Why can't the New Iberia chimps go to other sanctuaries?
We have to wrap our head around the fact that Chimp Haven is the primary contractor for the sanctuary system. Regulations envision a possible need for subcontractors (who would come in handy now, to take these New Iberia chimpanzees), but the feds require any sanctuary to “achieve accreditation by a nationally recognized animal program accrediting body (such as the AAALAC, the AZA, or similar recognized body).”
I've gone through the accredited organizations at AAALAC and found no primate sanctuary (besides Chimp Haven) listed. Neither are there are any primate sanctuaries with AZA accreditation. It appears, therefore, that none of the other chimpanzee sanctuaries meet federal qualifications for subcontracting, at least as those regulations are currently interpreted, and thus Chimp Haven has no subcontractors lined up to provide care and management of retired research chimpanzees.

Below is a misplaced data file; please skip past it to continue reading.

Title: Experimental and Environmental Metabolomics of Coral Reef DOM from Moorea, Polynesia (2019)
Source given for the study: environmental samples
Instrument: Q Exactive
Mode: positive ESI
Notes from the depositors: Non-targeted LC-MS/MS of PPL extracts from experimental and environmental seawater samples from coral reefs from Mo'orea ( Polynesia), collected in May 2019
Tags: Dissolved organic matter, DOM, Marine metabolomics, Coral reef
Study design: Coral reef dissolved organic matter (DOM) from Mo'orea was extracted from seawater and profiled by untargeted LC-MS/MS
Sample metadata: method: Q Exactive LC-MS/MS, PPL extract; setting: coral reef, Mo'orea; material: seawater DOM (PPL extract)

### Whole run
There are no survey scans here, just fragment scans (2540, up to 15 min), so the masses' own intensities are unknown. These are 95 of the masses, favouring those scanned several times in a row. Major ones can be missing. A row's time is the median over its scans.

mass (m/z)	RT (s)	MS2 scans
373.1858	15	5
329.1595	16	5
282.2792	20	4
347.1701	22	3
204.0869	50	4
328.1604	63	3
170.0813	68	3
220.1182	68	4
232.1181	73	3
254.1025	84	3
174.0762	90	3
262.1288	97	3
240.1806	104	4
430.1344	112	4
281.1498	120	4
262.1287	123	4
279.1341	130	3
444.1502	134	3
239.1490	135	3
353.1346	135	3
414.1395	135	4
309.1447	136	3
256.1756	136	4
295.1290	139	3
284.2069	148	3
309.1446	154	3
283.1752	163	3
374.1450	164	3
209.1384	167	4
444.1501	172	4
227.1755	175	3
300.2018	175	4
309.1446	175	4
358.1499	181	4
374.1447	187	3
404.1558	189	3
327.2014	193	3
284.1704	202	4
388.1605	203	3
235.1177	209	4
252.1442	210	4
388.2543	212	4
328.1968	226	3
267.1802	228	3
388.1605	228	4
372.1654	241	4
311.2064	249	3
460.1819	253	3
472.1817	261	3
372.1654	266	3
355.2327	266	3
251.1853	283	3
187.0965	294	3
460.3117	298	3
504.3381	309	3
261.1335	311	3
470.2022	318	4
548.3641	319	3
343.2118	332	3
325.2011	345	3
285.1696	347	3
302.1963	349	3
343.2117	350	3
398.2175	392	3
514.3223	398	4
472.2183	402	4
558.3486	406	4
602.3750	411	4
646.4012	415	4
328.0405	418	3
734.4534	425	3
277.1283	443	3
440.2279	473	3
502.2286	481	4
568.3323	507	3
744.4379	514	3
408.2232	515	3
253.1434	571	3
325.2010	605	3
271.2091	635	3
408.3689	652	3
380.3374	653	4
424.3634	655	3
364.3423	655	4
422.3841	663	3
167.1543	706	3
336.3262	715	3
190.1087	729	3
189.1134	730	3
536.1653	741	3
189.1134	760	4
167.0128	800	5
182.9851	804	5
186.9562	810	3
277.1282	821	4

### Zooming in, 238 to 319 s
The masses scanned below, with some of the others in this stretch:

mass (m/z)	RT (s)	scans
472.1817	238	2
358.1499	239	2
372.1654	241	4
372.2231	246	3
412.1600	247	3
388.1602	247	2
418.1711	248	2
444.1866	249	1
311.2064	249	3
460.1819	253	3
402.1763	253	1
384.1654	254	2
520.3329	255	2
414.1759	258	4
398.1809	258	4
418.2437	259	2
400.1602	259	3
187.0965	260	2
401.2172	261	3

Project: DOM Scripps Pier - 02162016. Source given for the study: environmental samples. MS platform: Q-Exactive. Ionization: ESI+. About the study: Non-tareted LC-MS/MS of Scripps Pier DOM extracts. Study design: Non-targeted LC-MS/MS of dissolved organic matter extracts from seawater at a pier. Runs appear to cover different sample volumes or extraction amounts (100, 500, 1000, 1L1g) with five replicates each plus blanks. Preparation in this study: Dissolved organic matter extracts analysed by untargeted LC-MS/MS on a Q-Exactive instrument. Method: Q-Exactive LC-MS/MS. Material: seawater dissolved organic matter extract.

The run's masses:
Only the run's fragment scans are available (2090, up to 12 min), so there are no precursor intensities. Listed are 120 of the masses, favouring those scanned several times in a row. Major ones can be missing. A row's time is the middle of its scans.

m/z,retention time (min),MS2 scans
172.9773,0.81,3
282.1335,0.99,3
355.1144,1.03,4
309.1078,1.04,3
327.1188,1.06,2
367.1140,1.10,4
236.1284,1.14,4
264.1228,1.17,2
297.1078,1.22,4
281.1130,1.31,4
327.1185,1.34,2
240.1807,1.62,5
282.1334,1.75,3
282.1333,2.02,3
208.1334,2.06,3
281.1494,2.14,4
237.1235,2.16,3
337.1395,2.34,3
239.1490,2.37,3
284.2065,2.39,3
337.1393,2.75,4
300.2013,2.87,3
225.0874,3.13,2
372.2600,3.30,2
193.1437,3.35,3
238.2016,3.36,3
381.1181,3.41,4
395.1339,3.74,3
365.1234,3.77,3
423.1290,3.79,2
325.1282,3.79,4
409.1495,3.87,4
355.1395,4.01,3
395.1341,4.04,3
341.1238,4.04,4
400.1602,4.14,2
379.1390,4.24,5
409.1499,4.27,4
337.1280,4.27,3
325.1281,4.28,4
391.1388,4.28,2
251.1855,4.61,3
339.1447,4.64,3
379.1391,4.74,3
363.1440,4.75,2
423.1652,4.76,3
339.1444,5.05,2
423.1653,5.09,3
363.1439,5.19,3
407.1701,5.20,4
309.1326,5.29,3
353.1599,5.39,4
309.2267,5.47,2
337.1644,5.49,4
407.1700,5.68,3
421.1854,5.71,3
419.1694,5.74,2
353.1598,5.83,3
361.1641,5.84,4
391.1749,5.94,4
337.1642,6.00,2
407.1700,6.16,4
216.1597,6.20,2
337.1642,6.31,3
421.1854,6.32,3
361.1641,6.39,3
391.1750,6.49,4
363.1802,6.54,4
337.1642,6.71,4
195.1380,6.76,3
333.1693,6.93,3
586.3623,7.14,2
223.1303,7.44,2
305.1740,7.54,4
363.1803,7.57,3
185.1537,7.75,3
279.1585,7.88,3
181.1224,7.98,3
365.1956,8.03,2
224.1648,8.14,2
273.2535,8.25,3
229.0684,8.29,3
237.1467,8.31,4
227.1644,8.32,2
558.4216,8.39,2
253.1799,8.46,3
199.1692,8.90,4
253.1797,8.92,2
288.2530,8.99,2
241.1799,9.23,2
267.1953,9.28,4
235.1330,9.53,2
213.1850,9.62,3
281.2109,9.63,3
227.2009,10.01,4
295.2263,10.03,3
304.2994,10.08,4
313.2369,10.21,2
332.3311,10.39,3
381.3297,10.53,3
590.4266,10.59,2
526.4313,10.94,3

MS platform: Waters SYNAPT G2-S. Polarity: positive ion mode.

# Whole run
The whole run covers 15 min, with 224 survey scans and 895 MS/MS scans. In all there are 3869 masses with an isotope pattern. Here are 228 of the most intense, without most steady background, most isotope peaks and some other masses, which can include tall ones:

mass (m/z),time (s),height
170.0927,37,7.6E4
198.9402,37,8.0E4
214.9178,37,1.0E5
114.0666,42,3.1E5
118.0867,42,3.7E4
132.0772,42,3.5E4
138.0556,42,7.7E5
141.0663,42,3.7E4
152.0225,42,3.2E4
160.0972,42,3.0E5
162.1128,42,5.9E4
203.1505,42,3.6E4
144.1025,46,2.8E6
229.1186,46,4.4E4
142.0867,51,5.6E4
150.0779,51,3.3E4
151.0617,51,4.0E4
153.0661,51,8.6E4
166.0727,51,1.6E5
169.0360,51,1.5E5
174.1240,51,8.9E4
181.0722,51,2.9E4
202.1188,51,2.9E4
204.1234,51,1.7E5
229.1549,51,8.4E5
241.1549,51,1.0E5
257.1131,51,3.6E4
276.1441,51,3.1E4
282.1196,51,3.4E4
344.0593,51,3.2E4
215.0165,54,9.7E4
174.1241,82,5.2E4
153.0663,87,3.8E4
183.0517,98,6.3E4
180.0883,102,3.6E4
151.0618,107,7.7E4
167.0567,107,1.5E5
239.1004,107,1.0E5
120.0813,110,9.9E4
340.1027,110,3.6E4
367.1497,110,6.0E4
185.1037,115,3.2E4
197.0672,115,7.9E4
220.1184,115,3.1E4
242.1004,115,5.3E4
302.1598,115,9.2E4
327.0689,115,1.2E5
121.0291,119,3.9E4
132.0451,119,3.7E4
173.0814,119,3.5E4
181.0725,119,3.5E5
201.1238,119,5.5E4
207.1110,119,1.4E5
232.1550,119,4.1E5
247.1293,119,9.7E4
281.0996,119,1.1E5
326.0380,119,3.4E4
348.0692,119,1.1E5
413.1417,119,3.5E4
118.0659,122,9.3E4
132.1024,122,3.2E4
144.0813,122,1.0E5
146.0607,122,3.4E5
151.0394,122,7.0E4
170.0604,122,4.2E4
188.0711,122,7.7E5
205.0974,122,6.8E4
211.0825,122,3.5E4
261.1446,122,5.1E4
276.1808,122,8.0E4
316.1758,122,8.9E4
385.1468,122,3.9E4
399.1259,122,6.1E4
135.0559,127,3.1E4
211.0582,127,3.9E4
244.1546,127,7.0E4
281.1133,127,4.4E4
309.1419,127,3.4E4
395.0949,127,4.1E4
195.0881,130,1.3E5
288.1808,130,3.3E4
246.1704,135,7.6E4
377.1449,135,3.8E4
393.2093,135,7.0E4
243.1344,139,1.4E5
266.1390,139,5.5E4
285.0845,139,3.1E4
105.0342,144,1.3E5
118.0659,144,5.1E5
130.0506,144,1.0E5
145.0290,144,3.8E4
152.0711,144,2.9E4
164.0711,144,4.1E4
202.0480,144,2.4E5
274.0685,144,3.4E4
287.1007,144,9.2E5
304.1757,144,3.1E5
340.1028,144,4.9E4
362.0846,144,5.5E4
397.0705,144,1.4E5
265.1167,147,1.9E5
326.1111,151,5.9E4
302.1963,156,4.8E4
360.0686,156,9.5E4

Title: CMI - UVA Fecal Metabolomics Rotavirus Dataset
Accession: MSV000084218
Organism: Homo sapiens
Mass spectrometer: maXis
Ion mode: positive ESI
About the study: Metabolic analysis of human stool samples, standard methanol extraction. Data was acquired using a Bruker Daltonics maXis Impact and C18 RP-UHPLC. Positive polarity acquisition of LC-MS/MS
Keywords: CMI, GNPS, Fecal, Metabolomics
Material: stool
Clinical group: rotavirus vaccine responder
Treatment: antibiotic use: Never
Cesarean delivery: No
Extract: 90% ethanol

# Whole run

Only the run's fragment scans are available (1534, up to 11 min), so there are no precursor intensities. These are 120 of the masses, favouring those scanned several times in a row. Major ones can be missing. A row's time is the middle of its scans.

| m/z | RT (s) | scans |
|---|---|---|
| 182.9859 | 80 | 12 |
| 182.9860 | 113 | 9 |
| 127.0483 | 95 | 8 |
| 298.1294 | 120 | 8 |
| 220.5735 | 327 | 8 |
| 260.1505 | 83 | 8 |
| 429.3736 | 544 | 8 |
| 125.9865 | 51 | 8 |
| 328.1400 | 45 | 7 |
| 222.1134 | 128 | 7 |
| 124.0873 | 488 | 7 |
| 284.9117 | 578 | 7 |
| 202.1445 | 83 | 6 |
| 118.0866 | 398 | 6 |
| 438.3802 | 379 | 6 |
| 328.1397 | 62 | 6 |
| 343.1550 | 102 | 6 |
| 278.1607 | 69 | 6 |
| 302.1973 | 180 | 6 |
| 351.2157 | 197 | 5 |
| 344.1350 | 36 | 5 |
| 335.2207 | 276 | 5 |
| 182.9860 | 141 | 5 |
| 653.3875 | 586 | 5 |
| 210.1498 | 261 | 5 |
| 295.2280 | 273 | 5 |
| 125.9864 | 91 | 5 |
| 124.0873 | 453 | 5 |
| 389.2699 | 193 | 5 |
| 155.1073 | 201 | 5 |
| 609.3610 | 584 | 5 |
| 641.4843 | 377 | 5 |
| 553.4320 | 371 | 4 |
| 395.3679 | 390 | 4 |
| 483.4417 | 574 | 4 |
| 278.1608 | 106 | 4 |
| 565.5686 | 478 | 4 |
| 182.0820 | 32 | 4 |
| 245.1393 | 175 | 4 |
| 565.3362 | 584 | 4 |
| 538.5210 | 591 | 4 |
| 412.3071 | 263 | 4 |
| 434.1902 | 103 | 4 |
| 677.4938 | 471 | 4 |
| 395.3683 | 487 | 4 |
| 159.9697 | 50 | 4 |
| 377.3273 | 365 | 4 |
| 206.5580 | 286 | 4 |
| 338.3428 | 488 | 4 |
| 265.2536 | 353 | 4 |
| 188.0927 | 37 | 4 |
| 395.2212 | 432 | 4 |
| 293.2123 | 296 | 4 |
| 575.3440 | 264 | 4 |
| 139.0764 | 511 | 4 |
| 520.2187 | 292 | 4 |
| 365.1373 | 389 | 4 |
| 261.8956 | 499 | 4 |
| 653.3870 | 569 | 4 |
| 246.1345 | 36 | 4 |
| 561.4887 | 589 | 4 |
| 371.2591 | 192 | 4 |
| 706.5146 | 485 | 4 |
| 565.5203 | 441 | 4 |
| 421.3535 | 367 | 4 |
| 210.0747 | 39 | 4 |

This does not bode well for the future. With the implementation of the Institute of Medicine recommendations on the use of chimpanzees in NIH-funded research, NIH anticipates that there will be a substantial reduction in the number of chimpanzees needed for research, and those chimpanzees will need to be placed in somewhere. We’ve known this since last December.

Where will future federal research chimp retirees go?
The thousands of people around the country who joined the fight to end to chimpanzee research deserve an explanation of why the federal sanctuary system appears to be falling short. We deserve to know how much of the $30 million in federal money has been spent at Chimp Haven to build facility space for only 150 chimps. Most of all, we deserve a public discussion about some real solutions.

We fight to free the chimps from research. The NIH has agreed to end research, at least for the vast majority of chimps now in federal programs. Now we have to get practical. We need to fight, even harder, to prepare for their freedom. I believe that if we build additional sanctuary facilities, they will come.